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O’Connor cleared of wrong-doing against women teachers

Jared Whitley Of the Record staff
Bob O Connor, Treasure Mountain principal. Grayson West/Park Record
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"Vindicated" is a popular word for Treasure Mountain International School Principal Bob O’Connor these days.

O’Connor has been cleared of wrong-doing in a two-year-old law suit filed by five female teachers, accusing O’Connor of harassment and discrimination, and transferring them to another school against their will.

"In no way was I harassing them," O’Connor said. "But you think about how this weakens someone’s case who may be harassed at some point. I think this weakens women’s rights."

Last week, the U.S. Equal Employment Opportunity Commission cleared him of the accusations.

"I’m just glad it’s over," O’Connor said. "The climate here at the school is great. The faculty here have moved on, we still have great parental support and test scores are up." The five, who taught at Treasure Mountain in the 2002-03 school year, are Judy Holt-Ottley, Judy McClelland, Tessie Palczynski, Peggy Quinlan-Gee, and Michelle Breinholt. All are still employees of Park City School District, but Breinholt is the only one still at Treasure Mountain.

"It’s a bureaucracy, what can you say?" Breinholt said. She has no plans to pursue the matter any further.

About Breinholt, O’Connor said, "I think we have a pretty good working relationship."

He praised Breinholt’s efforts as an honors biology teacher and involved teacher with the International Baccalaureate program.

Holt-Ottley has is on a year’s leave of absence working in a school for at-risk youth in Jamaica, Breinholt said. Last year, Holt-Ottley was a counselor at the Park City Learning Center.

McClelland and Quinlan-Gee teach at Ecker Hill International Middle School and Palczynski teaches at the Park City Learning Center. Palczynski said, "They did clear him of discrimination charges but they said they can’t do anything about poor management skills and conflict in management styles, that’s something that’s going to have to be addressed by the district." She said she misses her colleagues at Treasure Mountain, but is glad to be at the learning center. "We have all moved on and always embraced our new jobs because it’s about the kids. So we’re all doing fine. We’re not in our place of passion, which is 7, 8, and 9 grade but we’re all doing just fine," Palczynski said. "Although they may have separated us as colleagues, we have grown closer as colleagues and as friends because our main focus is and always has been the kids."

The law suit

In the suit, the teacher’s attorneys wrote: "The fact is, these five women have been targeted, intentionally and with bad faith, to be harassed, singled out for repeated abusive and punitive discipline, had their professional credentials and integrity held up to ridicule, and been threatened with termination and/or removal entirely without cause."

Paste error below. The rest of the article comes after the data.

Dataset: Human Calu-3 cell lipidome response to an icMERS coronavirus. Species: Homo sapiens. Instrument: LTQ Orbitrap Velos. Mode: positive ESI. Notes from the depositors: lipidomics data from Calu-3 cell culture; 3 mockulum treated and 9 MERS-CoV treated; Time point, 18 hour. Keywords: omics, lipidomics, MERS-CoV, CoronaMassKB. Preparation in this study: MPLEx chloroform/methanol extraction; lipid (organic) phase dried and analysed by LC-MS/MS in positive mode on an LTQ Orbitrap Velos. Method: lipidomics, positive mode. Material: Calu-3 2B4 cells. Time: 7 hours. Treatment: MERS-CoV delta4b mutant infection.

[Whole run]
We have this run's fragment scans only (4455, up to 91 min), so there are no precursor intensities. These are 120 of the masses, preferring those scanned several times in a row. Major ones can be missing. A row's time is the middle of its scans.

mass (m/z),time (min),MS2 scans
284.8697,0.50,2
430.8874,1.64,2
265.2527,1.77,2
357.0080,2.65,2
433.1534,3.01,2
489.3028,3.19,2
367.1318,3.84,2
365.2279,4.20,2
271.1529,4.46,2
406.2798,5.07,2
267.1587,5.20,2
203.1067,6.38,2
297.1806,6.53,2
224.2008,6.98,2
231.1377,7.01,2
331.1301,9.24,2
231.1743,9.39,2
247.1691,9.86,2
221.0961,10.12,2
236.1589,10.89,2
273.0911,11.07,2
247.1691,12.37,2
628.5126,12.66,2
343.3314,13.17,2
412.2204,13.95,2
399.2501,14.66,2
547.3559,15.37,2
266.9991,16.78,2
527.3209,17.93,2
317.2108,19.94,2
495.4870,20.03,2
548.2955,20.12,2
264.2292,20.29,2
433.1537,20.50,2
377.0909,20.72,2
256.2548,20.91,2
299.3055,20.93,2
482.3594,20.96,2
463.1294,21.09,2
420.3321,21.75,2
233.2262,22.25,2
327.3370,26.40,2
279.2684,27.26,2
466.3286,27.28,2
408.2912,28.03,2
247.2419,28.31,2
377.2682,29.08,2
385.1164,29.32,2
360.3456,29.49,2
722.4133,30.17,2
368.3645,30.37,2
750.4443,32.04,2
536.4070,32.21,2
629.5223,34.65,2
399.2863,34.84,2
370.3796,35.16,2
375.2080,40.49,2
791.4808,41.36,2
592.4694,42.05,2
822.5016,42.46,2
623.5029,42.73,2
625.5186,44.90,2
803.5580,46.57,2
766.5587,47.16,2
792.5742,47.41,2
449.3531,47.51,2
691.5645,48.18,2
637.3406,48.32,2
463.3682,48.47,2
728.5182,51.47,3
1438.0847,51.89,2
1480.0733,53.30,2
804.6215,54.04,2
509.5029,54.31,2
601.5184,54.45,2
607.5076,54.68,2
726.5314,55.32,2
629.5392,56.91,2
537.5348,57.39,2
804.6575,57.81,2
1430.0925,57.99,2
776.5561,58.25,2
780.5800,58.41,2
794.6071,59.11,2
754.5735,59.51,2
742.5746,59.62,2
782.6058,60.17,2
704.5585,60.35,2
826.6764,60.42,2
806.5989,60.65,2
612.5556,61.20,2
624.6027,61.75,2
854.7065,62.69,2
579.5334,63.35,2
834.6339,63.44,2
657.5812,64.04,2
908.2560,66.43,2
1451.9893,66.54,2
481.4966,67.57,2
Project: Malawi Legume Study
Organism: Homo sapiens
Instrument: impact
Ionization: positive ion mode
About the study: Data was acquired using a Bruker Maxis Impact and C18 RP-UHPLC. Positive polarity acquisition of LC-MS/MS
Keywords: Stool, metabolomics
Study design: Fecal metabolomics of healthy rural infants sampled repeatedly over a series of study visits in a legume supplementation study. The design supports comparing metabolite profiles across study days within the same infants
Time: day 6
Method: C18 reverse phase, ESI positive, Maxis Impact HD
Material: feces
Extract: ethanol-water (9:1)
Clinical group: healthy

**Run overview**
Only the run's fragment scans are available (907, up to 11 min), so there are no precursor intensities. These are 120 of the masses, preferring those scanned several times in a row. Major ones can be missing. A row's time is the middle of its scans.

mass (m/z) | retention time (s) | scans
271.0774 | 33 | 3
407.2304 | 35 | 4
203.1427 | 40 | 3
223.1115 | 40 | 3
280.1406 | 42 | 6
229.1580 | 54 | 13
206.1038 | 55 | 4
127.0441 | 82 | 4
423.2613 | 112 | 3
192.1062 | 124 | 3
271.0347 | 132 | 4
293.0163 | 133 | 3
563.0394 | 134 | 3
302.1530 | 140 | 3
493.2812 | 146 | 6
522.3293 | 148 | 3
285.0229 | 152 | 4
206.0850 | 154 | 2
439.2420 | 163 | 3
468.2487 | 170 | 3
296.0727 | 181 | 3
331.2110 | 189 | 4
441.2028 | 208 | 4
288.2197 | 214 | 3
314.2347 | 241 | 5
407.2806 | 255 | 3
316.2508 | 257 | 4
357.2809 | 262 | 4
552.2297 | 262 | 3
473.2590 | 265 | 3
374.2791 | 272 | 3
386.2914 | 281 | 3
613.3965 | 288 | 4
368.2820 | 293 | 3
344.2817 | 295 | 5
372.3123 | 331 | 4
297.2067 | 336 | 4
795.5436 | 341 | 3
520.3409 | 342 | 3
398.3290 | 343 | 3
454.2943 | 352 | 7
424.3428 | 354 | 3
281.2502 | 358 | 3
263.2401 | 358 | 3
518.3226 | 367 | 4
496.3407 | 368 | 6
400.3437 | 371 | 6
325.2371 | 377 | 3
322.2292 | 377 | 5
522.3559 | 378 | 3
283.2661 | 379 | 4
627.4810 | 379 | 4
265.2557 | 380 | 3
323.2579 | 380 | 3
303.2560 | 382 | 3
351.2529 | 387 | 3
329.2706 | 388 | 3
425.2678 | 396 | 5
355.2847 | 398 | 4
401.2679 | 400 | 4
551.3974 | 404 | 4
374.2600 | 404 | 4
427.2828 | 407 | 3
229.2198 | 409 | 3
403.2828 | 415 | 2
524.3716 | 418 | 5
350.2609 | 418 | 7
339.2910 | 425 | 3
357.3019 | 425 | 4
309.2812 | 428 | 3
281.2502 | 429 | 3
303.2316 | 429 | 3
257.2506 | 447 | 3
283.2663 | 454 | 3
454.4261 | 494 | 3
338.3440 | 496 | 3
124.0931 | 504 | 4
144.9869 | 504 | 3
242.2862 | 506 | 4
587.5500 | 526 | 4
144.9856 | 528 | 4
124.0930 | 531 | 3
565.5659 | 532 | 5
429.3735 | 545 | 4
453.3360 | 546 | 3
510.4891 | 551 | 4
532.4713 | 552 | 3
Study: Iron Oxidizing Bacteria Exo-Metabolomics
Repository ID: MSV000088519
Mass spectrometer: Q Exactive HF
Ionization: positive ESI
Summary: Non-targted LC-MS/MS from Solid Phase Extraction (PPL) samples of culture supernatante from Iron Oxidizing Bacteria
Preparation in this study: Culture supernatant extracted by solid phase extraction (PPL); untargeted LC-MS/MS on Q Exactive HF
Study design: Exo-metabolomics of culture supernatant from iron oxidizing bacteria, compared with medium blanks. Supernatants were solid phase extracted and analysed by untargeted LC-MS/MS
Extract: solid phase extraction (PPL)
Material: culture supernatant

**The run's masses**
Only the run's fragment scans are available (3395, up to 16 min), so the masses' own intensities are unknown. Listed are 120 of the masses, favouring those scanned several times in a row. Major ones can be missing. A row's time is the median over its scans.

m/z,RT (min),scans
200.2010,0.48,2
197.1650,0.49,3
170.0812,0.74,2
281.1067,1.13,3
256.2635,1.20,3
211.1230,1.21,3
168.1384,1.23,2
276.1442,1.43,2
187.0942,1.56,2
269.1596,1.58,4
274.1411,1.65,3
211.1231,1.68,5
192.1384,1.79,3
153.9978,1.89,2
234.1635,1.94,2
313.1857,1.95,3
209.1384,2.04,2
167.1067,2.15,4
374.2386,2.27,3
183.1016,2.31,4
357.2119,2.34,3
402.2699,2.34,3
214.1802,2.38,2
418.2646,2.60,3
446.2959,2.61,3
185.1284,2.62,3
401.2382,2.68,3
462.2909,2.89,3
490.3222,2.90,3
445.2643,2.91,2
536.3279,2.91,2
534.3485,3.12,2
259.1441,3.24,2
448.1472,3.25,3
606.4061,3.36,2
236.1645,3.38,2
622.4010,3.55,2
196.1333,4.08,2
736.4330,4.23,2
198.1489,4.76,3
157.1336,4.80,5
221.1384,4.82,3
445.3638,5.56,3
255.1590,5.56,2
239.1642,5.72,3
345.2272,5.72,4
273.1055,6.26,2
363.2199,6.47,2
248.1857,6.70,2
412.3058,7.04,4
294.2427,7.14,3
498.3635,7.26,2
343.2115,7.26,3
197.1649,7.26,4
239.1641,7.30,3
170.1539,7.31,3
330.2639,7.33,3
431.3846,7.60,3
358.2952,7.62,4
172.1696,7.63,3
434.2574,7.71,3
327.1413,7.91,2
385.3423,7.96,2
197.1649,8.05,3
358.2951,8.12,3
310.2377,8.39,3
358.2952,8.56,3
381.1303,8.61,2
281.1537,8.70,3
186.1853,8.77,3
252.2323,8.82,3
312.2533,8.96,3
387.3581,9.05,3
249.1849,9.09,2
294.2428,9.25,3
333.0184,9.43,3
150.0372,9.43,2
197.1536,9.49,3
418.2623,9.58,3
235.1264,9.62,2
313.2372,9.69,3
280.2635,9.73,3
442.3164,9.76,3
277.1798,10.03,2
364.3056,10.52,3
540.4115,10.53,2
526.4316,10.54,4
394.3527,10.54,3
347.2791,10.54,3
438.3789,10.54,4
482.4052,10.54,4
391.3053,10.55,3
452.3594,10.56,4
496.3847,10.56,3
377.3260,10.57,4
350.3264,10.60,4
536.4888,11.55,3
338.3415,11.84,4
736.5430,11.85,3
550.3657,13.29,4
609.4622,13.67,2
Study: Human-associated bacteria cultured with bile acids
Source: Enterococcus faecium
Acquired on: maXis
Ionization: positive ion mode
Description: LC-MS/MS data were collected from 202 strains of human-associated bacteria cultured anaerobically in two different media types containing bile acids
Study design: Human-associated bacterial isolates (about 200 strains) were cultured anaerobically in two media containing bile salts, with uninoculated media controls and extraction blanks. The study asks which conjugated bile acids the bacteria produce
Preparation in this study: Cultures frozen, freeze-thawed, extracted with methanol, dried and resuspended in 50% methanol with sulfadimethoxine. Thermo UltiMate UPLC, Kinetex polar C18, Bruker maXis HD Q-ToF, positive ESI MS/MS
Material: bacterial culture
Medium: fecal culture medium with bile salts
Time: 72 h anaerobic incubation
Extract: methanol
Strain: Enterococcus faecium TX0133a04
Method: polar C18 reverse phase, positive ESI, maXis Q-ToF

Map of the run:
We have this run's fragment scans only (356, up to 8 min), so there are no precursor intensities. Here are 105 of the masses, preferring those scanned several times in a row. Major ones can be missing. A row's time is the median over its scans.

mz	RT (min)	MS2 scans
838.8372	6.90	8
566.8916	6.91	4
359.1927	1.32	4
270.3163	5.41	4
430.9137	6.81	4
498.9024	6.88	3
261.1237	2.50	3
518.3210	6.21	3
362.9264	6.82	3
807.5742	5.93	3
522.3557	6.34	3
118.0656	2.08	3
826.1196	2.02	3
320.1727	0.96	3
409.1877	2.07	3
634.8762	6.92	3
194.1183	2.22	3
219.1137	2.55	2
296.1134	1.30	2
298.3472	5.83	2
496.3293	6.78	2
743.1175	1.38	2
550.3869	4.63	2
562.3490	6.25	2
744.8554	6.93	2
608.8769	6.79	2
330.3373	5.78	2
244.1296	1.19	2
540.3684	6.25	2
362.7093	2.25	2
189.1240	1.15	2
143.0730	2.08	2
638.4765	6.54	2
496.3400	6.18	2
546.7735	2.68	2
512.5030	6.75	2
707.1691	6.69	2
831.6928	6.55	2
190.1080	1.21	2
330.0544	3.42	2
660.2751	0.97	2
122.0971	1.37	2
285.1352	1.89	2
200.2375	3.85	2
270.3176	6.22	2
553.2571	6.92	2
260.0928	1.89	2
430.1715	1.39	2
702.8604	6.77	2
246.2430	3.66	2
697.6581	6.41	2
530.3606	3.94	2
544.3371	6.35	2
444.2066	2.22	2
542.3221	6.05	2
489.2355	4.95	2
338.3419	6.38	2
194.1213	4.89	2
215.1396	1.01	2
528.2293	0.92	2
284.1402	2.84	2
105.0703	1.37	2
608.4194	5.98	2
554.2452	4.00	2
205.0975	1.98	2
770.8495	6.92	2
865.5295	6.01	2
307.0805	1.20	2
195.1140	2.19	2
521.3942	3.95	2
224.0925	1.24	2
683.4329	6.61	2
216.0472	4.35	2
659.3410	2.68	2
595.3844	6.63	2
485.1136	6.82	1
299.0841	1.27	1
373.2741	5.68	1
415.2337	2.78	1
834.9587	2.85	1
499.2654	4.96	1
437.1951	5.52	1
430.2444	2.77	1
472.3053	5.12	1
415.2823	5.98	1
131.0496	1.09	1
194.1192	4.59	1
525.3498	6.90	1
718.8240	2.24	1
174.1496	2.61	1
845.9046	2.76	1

To resolve the situation, the suit asked for letters of apology, reversal of the involuntary transfers, and re-assignment of O’Connor. Teacher transfers are handled at the district level, and O’Connor had no authority over that. "It is my hope that for these five remarkable women, the anguish and pain can soon give way to fairness and healing. I await your reply so that process can begin," wrote attorney Jan Graham in the suit’s cover letter.

In 2003, Park City School District hired two independent investigators who interviewed about 80 employees from Treasure Mountain and Park City High School, where O’Connor had previously worked as vice principal for five years.

"It was a nerve-wracking time for me," O’Connor said. "I was extremely pleased at the support and response that the other half of the school and community gave me."

At the same time, the state labor commission also conducted a study. Neither one charged O’Connor with any malfeasance, so the teachers each appealed the matter with the U.S. Equal Employment Opportunity Commission. The last of the five appeals came back rejected on Friday.

"As far as I’m concerned, it’s settled with the final one last Friday," O’Connor said. He noted, "That closed the book on it." Graham, Utah’s former attorney general, was a partner at the Park City law firm Tesch Graham. She left the law firm about a year ago, and the firm now has nothing to do with the case.

"I was looking forward to meeting the lady," O’Connor said. "I guess I don’t get to."

"Tapped a keg" Besides the suit, O’Connor objected to the tactics used against him.

"I was surprised and disappointed at the perception that was put into the community about how I was treating teachers," O’Connor said. "I was disappointed at the attempt of attorneys to try the case in the media."

O’Connor cited articles in The Park Record, interviews on KPCW, and public comment at School Board meetings as an attempt to create "enough humiliation to get him or the district to roll over."

The parties charging him even "tapped a keg and had a buffet at Deer Valley to, in my mind, garner support," O’Connor said.

He says the entire experience hasn’t changed the way he conducts himself as a principal.

"The school community here has been supportive, so I’m appreciative about that," O’Connor said. "I don’t think it has changed the way I conduct things. I have gotten faith in the process that the district and state used to involve everybody. That process worked."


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